Sessions to federal prosecutors: Go for the toughest possible sentence

Sessions to federal prosecutors: Go for the toughest possible sentence

Sessions to federal prosecutors: Go for the toughest possible sentence

The move will send more people to prison and for much longer terms by triggering mandatory minimum sentences.

Attorney General Jeff Sessions issued much harsher charging and sentencing policies for the U.S. Department of Justice, reversing those issued by the Obama administration and former Attorney General Eric Holder.

But Sessions said "it is important to note" that unlike previous memoranda, his policy gives prosecutors discretion to avoid sentences that "would result in an injustice".

"There will be circumstances in which good judgement will lead a prosecutor to conclude that a strict application of the above charging policy is not warranted..."

Members of Congress reacted Friday with mixed reviews - some sharply critical - of Attorney General Jeff Sessions' new directive that could potentially ramp up criminal charges in cases involving nonviolent drug crimes.

Reactions from criminal-justice reform circles have been unanimous, from lawmakers and law enforcement leaders to advocacy groups and criminologists.

The US attorney general has ordered federal prosecutors to seek harsher criminal sentencing, undoing an Obama-era policy to ease prison overcrowding.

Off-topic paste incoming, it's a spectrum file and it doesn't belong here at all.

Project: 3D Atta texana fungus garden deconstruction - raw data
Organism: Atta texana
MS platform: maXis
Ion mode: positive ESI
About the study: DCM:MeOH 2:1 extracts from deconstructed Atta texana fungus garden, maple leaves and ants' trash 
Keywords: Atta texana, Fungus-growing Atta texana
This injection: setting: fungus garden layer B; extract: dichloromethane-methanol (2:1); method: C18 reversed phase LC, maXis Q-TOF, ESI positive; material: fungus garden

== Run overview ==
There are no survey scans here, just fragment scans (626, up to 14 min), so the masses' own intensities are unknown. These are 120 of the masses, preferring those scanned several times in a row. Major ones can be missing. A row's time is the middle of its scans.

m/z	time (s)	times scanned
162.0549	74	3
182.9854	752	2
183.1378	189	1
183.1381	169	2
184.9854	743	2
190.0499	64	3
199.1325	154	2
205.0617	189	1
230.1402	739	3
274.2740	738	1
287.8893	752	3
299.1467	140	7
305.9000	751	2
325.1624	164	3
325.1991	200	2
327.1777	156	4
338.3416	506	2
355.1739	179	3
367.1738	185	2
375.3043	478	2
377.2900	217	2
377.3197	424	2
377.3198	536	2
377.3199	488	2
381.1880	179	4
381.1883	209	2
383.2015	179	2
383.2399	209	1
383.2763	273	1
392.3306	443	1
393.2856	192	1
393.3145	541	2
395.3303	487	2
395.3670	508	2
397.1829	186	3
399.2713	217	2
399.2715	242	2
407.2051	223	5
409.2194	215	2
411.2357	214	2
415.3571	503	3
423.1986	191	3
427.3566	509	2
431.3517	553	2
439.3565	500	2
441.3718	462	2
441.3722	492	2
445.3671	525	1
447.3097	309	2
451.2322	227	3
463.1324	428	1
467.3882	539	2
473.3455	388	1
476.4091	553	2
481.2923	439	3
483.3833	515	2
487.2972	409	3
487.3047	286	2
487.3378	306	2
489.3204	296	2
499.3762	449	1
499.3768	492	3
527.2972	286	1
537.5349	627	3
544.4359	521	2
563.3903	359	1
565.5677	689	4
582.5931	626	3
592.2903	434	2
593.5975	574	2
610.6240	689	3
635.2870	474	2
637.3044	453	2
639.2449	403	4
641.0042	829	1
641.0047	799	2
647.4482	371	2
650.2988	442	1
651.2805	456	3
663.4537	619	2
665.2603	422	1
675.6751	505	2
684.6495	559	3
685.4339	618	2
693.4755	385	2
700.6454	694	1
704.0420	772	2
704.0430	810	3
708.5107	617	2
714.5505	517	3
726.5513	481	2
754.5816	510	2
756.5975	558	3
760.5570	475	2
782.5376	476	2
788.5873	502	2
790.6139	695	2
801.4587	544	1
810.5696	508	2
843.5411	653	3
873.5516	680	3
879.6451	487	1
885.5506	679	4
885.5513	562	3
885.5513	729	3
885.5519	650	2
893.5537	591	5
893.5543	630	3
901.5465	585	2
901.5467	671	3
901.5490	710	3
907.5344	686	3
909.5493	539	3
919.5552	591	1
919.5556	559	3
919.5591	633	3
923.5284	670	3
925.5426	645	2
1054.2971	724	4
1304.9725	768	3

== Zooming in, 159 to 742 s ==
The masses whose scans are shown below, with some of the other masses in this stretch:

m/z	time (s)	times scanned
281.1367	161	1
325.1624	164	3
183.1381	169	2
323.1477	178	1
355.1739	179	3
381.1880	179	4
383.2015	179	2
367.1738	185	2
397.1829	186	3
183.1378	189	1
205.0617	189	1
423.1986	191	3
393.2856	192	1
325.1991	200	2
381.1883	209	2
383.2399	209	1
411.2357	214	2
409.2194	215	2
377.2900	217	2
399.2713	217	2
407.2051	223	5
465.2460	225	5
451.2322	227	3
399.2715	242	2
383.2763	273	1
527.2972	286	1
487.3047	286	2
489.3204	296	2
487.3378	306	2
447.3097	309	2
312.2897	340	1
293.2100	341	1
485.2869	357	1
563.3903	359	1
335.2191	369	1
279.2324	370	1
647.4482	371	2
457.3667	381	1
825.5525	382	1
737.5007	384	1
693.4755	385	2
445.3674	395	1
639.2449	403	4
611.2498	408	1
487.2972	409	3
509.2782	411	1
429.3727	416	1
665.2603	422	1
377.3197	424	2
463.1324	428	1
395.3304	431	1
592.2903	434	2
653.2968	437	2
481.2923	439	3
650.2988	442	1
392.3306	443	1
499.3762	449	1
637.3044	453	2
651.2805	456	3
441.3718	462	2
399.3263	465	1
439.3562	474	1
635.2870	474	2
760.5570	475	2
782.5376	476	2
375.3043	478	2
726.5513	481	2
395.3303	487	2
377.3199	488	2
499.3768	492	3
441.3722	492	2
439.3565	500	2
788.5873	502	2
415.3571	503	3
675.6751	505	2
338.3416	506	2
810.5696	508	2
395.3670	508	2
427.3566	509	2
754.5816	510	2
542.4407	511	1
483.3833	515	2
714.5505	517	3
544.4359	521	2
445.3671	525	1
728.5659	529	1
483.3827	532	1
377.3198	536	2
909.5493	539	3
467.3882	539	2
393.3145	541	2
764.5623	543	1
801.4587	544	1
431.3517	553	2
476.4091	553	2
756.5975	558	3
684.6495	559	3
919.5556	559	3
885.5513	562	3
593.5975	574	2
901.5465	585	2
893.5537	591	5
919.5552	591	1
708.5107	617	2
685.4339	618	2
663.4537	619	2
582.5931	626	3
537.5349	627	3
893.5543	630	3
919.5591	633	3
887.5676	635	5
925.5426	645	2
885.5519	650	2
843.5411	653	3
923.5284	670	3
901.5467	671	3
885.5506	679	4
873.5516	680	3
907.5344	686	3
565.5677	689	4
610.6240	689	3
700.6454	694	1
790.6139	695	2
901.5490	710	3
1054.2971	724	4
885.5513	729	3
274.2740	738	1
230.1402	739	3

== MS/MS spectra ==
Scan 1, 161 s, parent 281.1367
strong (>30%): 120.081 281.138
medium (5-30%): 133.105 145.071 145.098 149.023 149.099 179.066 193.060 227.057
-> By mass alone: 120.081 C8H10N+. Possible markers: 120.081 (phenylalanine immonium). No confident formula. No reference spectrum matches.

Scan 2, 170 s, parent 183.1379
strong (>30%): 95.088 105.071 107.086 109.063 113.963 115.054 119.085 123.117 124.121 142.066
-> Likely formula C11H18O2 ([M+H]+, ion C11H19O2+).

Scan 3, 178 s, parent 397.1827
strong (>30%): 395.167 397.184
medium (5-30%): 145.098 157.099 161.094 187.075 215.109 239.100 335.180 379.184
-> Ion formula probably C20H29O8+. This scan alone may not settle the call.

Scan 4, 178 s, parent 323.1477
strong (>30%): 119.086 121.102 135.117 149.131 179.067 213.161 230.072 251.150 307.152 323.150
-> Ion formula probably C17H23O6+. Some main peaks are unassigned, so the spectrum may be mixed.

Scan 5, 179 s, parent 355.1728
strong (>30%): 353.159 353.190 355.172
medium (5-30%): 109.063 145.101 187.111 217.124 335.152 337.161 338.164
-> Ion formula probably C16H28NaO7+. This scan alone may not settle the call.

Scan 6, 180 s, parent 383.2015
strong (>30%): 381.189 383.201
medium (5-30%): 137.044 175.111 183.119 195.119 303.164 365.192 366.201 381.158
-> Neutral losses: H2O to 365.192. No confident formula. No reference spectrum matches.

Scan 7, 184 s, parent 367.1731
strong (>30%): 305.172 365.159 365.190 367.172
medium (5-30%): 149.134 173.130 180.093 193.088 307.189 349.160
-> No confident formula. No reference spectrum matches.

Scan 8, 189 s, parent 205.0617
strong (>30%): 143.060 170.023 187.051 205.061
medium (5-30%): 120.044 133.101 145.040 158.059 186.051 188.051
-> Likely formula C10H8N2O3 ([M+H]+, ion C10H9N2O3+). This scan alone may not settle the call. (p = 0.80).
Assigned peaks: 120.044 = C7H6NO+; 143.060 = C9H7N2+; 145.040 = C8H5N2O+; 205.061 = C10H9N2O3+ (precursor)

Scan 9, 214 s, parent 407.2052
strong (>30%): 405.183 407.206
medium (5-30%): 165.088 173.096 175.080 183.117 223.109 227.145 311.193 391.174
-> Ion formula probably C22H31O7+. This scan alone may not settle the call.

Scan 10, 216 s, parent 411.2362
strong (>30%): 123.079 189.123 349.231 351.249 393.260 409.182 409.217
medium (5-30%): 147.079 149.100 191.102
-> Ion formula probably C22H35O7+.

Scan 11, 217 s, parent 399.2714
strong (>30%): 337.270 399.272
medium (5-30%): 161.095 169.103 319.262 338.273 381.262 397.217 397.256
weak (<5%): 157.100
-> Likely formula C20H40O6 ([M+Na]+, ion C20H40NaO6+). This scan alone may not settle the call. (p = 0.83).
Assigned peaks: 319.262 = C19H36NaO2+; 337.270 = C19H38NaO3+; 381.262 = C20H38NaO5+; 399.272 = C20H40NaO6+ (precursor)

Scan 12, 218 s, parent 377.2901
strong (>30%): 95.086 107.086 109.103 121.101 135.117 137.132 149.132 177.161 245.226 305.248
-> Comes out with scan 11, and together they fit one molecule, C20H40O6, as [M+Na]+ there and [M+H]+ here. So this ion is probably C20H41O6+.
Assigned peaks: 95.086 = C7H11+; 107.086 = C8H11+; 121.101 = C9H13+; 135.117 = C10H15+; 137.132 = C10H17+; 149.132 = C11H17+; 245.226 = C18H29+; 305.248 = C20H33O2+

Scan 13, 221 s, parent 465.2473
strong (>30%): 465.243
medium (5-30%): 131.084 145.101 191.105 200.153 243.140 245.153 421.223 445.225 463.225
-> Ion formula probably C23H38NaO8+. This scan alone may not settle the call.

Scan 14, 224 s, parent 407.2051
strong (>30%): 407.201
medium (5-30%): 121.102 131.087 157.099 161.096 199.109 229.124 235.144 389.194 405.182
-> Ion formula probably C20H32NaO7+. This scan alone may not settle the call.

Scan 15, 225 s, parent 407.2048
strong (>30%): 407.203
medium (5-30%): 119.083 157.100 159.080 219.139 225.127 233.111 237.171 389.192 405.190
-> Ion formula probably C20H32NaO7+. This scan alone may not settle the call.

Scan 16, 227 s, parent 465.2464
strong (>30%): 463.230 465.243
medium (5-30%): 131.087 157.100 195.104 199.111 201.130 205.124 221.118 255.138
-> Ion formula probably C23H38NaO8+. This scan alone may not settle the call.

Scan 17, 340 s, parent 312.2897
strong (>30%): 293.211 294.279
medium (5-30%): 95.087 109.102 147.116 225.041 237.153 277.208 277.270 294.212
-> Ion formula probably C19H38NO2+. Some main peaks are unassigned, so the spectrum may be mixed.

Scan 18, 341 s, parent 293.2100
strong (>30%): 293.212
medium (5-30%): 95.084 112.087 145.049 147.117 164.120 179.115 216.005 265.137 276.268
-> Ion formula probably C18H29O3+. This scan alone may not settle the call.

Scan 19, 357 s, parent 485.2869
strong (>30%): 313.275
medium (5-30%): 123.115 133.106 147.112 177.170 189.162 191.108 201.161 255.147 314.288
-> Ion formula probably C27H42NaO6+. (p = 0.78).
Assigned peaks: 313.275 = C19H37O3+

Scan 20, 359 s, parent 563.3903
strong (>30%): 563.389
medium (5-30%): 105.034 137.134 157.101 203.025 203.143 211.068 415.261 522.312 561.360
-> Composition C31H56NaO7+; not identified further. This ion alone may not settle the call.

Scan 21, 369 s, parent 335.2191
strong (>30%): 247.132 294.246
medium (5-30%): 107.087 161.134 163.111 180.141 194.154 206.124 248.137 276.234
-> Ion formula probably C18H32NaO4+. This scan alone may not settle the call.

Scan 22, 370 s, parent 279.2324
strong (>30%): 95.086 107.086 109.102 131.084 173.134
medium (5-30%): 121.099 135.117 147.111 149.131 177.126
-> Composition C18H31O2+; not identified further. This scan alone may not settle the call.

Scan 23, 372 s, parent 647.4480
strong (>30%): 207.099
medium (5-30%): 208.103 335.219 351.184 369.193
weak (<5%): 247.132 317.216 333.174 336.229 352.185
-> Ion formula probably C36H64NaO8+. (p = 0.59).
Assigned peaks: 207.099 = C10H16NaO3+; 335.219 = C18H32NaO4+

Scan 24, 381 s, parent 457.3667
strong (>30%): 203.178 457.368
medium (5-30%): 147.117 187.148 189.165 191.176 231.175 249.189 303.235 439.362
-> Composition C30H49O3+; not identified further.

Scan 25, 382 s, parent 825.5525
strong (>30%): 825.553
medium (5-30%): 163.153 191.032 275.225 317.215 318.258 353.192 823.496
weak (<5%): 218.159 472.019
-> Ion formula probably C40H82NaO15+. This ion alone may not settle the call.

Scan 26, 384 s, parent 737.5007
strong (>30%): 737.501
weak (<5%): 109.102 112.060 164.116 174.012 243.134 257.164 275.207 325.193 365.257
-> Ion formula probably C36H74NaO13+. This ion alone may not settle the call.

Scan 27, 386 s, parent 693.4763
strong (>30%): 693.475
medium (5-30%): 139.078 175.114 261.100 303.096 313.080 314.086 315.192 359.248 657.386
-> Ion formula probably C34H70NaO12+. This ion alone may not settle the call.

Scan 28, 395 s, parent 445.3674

Under former president Barack Obama, a Democrat, the Justice Department had sought to reduce mandatory sentencing to reduce jail time for low-level drug crimes and ease overcrowding at us prisons. And it's worth highlighting that this man's drug policies are going to be like George W. Bush BUT SOMEHOW WORSE.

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At a speech Friday in Washington, Sessions said the order was needed to combat an increase in violence in some large cities and the nation's opioid epidemic.

The federal directive won't affect Morganelli, but the career prosecutor likes mandatory sentences and pursues them when he can in his office, especially in drug cases.

In a letter to 94 USA attorneys Thursday night, Sessions called it a "core principle" that prosecutors charge and pursue "the most serious and readily provable offense". On the Obama-era policy Session has rolled back: "This was fiscally smart and compassionate policy that started to stem the tide of mass incarceration in our country".

Attorney General Jeff Sessions, busy as he is with baldly involving himself in an investigation he is supposed to be recused from, has managed to find time to shove a largely unwilling country back into the catastrophically racist war on drugs of the '80s and '90s.

"We will do all that we can to keep you safe and promote public support for honorable officers in your risky work", Sessions said. He has repeatedly claimed that all drug use - including marijuana - is fueling a nationwide violent crime wave, citing a recent uptick in the murder rate even though crime rates are still dramatically lower than they were two and three decades ago.

Further, we must not overlook the relationship between the Attorney General, this Administration and the private prison industry.

"The policy announced today is not tough on crime", Holder said.

Udi Ofer, director of the organization's Campaign for Smart Justice, said it was a throwback to the war on drugs, which "devastated the lives and rights of millions of Americans" and disproportionately hurt minorities.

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